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Bridgehampton wins first Long Island Class D championship

Elijah White and Nae'jon Ward of Bridgehampton celebrate

Elijah White and Nae'jon Ward of Bridgehampton celebrate as time expires in their victory over The Academy Charter School in the Long Island Class D finals at Center Moriches on Friday. Credit: Daniel De Mato

Bridgehampton continued its quest for a 10th state public school title on Friday evening as Nae’jon Ward scored eight of his 24 points in the fourth quarter to help the Killer Bees eke out a 63-61 victory over Academy Charter for the Long Island Class D title at Center Moriches.

Bridgehampton is the Suffolk champion for a 26th time, but this is its first Long Island championship; Nassau County hadn’t fielded a Class D entry to face it before.

Jacqhr Carr made the first of two free throws with about three minutes remaining, missed the second and got the offensive rebound. He put it back up for a basket to put Bridgehampton (14-9) in front for good. Those were Carr’s only points.

Ward made four free throws down the stretch to seal the win for the Bees, who advance to play Section IX champion Roscoe in the regional semifinal at 6 p.m. Monday at Mount St. Mary’s College in Newburgh. Elijah White had 18 points and JP Harding 16 for the Killer Bees.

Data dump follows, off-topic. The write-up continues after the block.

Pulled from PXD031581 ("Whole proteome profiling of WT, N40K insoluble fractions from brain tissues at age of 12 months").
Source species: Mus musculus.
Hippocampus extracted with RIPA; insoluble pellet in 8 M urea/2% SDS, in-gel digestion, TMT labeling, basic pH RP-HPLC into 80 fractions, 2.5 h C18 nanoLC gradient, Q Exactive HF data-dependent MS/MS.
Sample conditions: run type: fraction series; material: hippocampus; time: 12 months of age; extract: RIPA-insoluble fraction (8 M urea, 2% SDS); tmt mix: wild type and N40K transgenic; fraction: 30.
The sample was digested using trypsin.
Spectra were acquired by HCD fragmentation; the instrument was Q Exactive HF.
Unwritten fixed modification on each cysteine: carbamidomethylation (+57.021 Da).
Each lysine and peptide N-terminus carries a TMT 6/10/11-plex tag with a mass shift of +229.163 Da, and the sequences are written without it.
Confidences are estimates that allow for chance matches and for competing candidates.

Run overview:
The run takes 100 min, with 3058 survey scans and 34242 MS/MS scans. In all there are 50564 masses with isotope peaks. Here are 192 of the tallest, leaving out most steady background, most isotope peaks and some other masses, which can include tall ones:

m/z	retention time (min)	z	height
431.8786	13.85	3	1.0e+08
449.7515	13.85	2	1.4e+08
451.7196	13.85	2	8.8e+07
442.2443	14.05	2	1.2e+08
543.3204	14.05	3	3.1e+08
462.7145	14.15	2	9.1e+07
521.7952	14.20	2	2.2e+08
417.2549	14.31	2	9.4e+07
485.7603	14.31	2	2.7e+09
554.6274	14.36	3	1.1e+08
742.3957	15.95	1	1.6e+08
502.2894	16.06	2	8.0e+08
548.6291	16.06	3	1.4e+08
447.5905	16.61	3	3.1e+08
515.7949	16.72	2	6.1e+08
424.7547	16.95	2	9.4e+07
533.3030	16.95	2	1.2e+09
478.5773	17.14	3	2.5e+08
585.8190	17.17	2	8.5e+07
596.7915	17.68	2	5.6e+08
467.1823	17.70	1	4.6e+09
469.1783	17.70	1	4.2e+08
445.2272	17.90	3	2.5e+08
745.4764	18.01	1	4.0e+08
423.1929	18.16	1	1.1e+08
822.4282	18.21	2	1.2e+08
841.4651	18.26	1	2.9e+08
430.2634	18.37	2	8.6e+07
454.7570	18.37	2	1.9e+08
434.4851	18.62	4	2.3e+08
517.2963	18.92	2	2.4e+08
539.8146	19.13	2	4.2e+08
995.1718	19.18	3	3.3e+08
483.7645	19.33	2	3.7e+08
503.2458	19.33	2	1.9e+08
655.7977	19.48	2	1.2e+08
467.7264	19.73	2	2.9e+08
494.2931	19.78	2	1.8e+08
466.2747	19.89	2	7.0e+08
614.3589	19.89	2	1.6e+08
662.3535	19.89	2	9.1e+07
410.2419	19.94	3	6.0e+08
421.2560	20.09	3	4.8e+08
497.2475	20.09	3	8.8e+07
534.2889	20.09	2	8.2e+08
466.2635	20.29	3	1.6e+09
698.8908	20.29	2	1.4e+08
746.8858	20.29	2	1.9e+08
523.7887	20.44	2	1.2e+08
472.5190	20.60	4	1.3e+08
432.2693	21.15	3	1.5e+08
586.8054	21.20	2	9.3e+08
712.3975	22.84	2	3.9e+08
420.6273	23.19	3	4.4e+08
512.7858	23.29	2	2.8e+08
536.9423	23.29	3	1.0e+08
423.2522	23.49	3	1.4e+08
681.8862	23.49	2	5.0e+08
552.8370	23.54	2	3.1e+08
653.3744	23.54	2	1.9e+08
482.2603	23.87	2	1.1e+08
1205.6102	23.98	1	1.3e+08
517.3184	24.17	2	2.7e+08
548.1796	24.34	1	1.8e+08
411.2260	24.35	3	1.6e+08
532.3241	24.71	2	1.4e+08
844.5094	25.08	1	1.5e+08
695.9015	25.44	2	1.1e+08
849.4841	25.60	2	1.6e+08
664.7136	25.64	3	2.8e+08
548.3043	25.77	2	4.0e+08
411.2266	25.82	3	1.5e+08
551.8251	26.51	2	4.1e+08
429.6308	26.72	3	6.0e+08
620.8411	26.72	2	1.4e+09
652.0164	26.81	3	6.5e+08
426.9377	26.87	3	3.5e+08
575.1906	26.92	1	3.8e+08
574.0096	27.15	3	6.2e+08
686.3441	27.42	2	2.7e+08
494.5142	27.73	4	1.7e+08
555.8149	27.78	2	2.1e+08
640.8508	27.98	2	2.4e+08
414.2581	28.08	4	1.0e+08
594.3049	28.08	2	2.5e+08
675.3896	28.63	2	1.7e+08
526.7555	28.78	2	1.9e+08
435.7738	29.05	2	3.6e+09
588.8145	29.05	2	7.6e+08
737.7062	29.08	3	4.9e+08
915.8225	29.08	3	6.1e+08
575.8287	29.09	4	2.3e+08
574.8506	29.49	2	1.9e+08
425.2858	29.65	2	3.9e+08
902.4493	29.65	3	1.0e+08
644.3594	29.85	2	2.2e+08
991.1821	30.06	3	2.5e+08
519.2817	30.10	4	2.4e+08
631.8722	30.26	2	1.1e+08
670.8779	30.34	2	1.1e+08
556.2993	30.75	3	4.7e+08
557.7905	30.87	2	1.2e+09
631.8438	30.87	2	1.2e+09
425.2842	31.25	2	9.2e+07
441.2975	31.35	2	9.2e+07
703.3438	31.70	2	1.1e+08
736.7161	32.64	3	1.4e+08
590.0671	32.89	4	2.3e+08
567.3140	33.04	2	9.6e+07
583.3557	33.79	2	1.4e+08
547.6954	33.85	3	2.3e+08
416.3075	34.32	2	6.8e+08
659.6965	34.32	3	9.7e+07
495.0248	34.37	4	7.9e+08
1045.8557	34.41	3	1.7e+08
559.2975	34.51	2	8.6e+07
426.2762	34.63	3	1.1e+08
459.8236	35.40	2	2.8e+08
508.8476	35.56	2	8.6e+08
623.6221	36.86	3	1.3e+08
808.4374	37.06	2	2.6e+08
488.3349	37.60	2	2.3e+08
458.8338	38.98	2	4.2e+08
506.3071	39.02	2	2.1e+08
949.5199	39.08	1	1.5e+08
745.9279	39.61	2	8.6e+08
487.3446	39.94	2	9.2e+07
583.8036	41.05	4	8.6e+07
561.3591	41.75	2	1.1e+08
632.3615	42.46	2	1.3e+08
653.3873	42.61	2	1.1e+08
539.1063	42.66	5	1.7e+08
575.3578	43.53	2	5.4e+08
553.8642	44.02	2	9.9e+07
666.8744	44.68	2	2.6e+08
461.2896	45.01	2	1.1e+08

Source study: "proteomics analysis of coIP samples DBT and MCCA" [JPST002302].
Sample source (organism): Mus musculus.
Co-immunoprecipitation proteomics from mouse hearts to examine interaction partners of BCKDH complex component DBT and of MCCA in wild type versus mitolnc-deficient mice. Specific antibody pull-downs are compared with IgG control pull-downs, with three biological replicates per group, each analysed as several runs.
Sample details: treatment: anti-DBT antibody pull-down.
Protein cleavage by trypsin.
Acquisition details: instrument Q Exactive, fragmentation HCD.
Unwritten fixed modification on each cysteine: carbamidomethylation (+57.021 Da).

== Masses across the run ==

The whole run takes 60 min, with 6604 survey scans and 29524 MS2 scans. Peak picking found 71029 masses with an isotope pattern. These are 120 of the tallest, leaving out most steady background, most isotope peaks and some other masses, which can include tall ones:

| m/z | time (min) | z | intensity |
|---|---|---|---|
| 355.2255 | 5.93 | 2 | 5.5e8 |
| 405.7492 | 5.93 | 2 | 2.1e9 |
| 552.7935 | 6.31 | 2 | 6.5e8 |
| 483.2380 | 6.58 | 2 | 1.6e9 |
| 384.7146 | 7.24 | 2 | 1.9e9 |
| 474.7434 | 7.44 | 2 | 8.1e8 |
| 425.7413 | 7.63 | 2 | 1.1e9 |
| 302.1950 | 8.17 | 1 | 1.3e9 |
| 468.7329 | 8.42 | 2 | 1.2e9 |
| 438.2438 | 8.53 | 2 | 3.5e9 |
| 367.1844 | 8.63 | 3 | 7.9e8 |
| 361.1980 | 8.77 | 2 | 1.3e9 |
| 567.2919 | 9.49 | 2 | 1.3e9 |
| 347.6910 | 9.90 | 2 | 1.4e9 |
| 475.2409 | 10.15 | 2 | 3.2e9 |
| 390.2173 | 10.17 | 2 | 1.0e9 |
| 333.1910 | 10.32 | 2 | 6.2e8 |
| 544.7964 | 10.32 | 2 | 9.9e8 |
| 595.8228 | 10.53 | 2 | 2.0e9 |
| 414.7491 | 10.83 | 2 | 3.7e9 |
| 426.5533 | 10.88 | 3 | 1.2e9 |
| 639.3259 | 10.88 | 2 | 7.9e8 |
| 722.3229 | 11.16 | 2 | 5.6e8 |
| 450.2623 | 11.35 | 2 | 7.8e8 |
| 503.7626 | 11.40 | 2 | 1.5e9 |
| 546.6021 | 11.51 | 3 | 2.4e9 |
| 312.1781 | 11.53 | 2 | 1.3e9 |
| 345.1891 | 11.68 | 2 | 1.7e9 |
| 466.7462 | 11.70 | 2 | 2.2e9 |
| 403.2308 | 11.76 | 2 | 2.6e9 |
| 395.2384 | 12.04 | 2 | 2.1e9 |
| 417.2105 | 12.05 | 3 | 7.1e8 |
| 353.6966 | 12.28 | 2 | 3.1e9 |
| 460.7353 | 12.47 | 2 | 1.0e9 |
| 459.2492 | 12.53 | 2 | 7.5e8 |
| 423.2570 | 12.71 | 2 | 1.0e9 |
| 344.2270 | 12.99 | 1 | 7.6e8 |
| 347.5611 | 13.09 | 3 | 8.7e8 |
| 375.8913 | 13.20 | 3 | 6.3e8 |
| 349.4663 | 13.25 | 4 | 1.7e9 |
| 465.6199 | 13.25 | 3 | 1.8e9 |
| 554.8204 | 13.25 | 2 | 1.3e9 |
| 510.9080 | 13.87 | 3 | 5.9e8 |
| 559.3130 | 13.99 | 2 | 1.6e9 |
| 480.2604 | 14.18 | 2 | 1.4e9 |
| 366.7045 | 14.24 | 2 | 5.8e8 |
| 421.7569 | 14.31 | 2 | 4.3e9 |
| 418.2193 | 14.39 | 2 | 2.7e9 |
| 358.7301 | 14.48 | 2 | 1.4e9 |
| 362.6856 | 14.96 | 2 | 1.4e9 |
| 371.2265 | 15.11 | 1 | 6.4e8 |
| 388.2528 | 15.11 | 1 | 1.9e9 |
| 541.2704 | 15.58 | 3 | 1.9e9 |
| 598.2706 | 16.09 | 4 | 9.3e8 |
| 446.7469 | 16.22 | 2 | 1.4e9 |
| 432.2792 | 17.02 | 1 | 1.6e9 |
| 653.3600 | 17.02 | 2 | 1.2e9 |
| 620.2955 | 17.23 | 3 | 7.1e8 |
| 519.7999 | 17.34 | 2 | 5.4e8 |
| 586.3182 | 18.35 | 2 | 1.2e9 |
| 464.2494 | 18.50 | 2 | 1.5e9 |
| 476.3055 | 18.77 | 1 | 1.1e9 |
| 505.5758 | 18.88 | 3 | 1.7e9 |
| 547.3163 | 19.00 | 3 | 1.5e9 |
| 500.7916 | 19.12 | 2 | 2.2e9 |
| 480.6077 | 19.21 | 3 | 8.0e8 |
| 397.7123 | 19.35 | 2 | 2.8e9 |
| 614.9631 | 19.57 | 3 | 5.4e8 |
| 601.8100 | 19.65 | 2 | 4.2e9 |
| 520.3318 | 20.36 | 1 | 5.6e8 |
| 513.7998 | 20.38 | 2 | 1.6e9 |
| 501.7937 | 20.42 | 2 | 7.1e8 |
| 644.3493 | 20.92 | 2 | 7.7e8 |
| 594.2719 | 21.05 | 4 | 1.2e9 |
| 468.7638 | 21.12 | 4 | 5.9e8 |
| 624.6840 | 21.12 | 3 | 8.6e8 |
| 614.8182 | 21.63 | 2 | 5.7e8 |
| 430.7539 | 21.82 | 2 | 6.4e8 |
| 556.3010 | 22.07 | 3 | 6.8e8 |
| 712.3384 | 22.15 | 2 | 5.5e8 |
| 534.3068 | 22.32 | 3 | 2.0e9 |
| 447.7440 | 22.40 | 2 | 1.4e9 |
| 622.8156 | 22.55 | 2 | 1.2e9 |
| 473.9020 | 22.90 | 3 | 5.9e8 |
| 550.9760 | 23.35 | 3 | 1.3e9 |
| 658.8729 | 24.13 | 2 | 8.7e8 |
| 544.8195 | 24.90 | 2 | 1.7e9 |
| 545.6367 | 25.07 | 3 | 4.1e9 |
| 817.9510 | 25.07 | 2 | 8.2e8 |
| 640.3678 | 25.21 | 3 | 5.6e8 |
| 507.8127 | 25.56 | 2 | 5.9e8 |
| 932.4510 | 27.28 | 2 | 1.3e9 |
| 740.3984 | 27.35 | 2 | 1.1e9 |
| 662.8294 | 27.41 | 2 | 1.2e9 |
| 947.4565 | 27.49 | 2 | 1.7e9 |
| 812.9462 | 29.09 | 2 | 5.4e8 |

“[Carr] made a tremendous play right there,” Bridgehampton coach Ron White said. “He’s always in the right place at the right time.”

“At 5-6 he’s small, but he has a real knack for the game,” White continued. “He plays a smart.”

Bridgehampton is the Suffolk champion for a 26th time, but this is its first Long Island championship for only its first; Nassau county hadn’t fielded a Class D entry to face it before. Justin Faulkner had 22 points and Jarrett Dingle added 16 for Academy Charter.

“We feel really fortunate to have won,” Elijah White said. “We had to stick together to beat a good team. We feel we are ready to move on, but recognize there is room to keep growing.”

Ron White said he and the Killer Bees broke down several of their losses and “we could see that in a lot of those games we had done things to beat ourselves. There’s been a maturation. We’ve come to understand what it takes to be competitive. We need to take the shots we want to take and not the shots [opponents’] defense leaves for us. We have to focus on executing on our possessions and be less focused on the final score. If we do that, the score should take care of itself.”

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